The second step of the framework (resilience to what) identifies shocks and stresses that affect the farming system. We consider economic, environmental, social and institutional challenges that could impede the ability of the farming system to deliver the desired public and private goods. Stresses develop with gradual changes of the system’s environment, such as the steady diffusion of pests and diseases, ageing of rural populations or changing consumer preferences. Looking back at historic trajectories, also shocks which were unknown, unexpected and unimagined at that moment can be assessed. For instance, the SURE-Farm approach was used to assess the impact of COVID-19 and to understand how and why systems were able to cope (Meuwissen et al., Reference Meuwissen, Feindt and Slijper2021).
The third step (resilience for what purpose) addresses the desired functions of the farming system. Farming systems’ functions can be divided into the provision of private and public goods (Table 1.1). Private goods include the production of food and other bio-based resources, but also ensuring a reasonable livelihood and quality of life for people involved in farming. Public goods include maintaining natural resources and biodiversity in good condition, animal welfare and ensuring that rural areas are attractive places for residence and tourism. Farming systems generally provide multiple functions. Performance and importance of each function can be represented by one or more indicators.
|Deliver healthy and affordable food products||Food production|
|Deliver other bio-based resources for the processing sector||Bio-based resources|
|Ensure economic viability (viable farms help to strengthen the economy and contribute to balanced territorial development)||Economic viability|
|Improve quality of life in rural areas by providing employment and offering decent working conditions||Quality of life|
|Maintain natural resources in good condition (water, soil, air)||Natural resources|
|Protect biodiversity of habitats, genes and species||Biodiversity and habitat|
|Ensure that rural areas are attractive places for residence and tourism (countryside, social structures)||Attractiveness of the area|
|Ensure animal health and welfare||Animal health and welfare|
In the fourth step (what resilience capacities) we distinguish three resilience capacities: robustness, adaptability and transformability. Robustness is the coping capacity of a farming system, i.e. its capacity to withstand stresses and (un)anticipated shocks. Adaptability is the capacity to change the composition of inputs, production, marketing and risk management in response to shocks and stresses but without changing the structures and feedback mechanisms of the farming system. Transformability is the capacity to significantly change the internal structure and feedback mechanisms of the farming system into a desired direction in response to either severe shocks or enduring stress that make business as usual impossible. The distinction between three resilience capacities (robustness, adaptability, transformability) ensures that the framework goes beyond narrow definitions that limit resilience to robustness. Furthermore, it highlights the importance of middle- and long-term analysis and strategies, as adaptation and especially transformation take time.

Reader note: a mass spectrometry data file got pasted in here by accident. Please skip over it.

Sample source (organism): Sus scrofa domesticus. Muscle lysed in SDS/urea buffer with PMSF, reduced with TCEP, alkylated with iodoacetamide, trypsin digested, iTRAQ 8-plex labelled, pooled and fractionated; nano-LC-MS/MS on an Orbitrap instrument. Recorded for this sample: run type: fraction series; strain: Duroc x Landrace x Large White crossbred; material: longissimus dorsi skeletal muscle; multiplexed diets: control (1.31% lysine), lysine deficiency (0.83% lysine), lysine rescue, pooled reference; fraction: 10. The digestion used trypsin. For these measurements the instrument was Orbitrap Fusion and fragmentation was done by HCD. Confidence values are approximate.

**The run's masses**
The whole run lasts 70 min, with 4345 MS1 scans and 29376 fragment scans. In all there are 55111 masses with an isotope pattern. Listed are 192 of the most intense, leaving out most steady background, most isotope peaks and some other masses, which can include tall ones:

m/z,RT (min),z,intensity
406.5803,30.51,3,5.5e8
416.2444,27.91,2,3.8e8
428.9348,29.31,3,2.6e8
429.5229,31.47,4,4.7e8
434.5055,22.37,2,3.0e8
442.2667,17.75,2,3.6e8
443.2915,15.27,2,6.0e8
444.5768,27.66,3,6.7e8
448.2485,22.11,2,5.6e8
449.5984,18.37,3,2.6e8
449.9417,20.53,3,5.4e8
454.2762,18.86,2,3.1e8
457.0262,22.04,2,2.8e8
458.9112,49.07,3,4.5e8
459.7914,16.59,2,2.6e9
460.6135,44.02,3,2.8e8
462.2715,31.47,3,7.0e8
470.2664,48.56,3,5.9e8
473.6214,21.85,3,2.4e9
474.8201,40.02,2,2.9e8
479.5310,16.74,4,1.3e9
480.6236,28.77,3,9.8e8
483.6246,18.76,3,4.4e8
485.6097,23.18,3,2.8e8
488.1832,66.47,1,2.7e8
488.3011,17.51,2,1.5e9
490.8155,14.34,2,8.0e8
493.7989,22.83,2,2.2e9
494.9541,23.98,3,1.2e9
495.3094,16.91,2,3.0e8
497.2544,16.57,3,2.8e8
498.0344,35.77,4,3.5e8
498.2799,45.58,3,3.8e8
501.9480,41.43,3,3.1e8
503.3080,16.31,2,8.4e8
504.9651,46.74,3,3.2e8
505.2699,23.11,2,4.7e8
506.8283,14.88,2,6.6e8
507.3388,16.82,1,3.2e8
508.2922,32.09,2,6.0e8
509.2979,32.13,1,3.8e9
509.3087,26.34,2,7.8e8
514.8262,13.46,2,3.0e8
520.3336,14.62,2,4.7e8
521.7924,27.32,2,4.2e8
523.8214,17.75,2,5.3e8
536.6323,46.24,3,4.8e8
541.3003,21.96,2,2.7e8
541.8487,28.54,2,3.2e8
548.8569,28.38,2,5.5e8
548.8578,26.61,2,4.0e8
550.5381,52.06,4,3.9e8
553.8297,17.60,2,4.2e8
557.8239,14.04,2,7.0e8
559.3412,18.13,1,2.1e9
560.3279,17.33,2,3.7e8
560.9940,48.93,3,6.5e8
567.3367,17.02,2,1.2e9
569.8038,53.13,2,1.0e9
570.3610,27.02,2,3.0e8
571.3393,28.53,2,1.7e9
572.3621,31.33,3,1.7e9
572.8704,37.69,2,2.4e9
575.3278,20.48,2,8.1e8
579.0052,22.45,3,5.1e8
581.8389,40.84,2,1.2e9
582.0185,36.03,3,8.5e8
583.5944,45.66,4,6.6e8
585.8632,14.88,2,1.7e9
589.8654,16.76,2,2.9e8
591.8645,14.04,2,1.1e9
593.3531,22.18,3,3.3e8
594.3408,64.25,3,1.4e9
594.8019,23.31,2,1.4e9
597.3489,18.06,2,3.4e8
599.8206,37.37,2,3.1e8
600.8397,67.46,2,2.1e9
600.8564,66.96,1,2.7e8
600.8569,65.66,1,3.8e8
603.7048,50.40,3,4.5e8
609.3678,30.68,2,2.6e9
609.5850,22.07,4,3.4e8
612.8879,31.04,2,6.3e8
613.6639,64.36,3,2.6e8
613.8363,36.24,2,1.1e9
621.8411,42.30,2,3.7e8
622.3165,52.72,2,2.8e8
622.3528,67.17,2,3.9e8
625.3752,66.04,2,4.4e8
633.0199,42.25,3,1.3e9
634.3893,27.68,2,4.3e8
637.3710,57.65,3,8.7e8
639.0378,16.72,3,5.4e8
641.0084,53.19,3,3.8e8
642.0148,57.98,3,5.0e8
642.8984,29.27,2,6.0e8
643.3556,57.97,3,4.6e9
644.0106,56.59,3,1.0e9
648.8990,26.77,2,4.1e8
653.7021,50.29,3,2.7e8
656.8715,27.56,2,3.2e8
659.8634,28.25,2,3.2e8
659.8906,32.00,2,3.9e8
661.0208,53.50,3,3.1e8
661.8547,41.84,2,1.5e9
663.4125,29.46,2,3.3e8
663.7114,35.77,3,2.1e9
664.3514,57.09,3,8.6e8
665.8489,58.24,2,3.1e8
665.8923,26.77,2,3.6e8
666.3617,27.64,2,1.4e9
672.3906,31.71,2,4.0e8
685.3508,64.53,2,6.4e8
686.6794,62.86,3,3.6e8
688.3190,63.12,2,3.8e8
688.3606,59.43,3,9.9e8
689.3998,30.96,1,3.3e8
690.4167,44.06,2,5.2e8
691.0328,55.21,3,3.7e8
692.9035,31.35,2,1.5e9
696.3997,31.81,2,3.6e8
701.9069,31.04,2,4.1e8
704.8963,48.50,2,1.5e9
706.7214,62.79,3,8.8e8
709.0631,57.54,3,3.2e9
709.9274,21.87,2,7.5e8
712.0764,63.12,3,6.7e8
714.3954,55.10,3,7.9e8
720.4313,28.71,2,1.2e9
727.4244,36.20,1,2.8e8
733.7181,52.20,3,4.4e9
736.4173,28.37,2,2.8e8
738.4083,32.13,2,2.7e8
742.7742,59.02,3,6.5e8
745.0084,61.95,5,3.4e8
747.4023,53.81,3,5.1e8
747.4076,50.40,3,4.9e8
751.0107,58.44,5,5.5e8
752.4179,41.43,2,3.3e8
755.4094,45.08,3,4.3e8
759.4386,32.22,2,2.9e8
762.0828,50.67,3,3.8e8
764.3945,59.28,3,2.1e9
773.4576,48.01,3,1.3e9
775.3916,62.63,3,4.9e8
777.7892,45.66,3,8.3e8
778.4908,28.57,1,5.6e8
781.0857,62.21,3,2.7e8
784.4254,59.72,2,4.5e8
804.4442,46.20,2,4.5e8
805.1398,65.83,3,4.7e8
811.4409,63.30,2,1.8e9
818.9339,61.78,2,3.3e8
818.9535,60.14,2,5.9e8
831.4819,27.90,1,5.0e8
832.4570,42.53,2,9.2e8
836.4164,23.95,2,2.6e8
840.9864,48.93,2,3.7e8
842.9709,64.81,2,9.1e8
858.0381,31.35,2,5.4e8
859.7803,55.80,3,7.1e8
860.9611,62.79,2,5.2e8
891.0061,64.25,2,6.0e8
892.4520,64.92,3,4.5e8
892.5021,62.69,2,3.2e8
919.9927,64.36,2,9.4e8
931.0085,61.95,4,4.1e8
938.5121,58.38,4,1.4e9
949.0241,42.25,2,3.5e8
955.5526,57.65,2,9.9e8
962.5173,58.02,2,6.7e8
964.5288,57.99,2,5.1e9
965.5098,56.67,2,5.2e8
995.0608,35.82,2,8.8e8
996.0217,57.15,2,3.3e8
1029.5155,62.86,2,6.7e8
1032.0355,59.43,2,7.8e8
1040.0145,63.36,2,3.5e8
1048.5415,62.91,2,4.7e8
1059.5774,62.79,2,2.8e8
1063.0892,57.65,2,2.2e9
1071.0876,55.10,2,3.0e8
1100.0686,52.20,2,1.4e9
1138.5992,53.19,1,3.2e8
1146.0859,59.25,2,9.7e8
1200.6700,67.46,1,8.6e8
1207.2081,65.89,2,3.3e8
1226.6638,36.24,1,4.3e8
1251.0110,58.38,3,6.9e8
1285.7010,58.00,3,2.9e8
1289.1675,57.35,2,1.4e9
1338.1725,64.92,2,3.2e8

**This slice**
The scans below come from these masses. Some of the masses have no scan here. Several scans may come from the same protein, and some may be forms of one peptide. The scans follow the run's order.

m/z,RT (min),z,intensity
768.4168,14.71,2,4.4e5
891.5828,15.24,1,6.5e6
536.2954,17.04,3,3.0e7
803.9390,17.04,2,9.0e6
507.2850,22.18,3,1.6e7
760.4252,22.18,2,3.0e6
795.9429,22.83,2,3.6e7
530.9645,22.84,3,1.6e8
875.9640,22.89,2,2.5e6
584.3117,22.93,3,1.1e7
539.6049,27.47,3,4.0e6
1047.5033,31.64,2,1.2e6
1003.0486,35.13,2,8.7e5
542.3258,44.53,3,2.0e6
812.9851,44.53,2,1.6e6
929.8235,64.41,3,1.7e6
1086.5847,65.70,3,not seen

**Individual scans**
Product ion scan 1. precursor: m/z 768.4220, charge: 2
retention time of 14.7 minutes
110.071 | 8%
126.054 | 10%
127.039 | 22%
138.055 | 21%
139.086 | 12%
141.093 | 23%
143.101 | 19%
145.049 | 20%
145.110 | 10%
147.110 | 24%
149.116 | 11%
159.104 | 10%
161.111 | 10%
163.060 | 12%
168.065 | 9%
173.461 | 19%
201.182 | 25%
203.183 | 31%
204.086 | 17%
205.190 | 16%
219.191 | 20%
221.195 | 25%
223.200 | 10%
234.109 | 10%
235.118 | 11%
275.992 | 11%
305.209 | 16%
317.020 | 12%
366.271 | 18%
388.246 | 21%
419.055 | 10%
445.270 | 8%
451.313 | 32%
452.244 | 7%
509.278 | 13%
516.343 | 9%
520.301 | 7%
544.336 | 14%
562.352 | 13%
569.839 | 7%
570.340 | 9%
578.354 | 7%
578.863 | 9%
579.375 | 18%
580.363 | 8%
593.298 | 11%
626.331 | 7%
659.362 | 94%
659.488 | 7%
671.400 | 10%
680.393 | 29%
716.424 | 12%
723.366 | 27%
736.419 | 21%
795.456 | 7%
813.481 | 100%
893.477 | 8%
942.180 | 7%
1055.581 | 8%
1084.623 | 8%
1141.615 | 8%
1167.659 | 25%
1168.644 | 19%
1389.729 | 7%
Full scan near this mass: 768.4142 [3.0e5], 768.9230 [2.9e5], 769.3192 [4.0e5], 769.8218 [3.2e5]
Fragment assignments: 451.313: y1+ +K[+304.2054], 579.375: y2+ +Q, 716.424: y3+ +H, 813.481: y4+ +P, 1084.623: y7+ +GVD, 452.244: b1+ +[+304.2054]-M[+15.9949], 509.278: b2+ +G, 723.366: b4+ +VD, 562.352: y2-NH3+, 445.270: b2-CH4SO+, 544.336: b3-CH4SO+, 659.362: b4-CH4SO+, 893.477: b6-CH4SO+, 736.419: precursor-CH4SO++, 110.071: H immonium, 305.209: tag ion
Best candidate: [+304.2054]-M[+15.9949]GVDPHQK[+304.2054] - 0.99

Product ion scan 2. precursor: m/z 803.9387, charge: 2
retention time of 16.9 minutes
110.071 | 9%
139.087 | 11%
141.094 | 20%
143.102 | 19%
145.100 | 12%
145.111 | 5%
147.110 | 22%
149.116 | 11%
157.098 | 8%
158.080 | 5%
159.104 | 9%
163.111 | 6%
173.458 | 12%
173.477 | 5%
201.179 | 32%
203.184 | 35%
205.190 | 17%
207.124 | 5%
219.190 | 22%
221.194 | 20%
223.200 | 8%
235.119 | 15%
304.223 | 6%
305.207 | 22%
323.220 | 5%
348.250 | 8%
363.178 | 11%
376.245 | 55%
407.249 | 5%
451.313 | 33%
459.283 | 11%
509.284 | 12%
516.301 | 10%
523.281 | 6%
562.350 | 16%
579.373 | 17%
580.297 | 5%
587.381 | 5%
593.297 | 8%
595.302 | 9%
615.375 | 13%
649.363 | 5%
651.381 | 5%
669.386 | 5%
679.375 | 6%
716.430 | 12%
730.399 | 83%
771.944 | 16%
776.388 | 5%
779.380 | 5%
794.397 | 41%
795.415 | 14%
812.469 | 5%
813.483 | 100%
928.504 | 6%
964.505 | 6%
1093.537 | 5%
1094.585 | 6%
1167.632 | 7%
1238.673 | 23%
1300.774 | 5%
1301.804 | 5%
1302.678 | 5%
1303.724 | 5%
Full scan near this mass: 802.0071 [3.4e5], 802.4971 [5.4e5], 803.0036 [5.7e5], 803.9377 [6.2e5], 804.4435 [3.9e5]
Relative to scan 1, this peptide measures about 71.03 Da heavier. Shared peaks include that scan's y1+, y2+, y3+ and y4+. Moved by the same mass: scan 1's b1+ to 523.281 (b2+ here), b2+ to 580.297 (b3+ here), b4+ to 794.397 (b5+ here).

The fifth step of the framework (what enhances resilience) assesses the resilience-enhancing attributes defined as those system and enabling environment characteristics that contribute to resilience. We modified the list of Cabell and Oelofse (Reference Cabell and Oelofse2012) as described by Paas et al. (Reference Paas, Coopmans, Severini, van Ittersum, Meuwissen and Reidsma2021a). Attributes are listed in Table 1.2. Most attributes relate to characteristics of the farming systems, such as ‘reasonably profitable’ (attribute 1) and ‘optimally redundant farms’ (attribute 7), while other attributes illustrate the role of the enabling environment. For instance, actors and institutions in the enabling environment can support the provision of functions as in attribute 8 (‘supports rural life’), stimulate resilience capacities through ‘diverse policies’ (attribute 13) or invest resources, e.g. through ‘reflective and shared learning’ (attribute 20).
|1. Reasonable profitabilitya1||Farmers and farm workers earn a livable wage while not depending heavily on subsidies.|
|2. Production coupled with local and natural capitala2,b||Soil fertility, water resources and existing nature are maintained well.|
|3. Functional diversityc||There is a high variety of inputs, outputs, income sources and markets.|
|4. Response diversityc||There is a high diversity of risk management strategies, e.g. different types of pest control, weather insurance, flexible payment arrangements.|
|5. Exposure to disturbanced||The amount of year-to-year economic, environmental, social or institutional disturbance is small in order to timely adapt to a changing environment.|
|6. Spatial and temporal heterogeneity of farm typesc,e||There is a high diversity of farm types with regard to economic size, intensity, orientation and degree of specialization.|
|7. Redundancy between farmse||Farmers can stop without endangering continuation of the farming system and new farmers can enter the farming system easily.|
|8. Support of rural lifea3||Rural life is supported by the presence of people from all generations, and also supported by enough facilities in the nearby area (e.g. supermarkets, hospital).|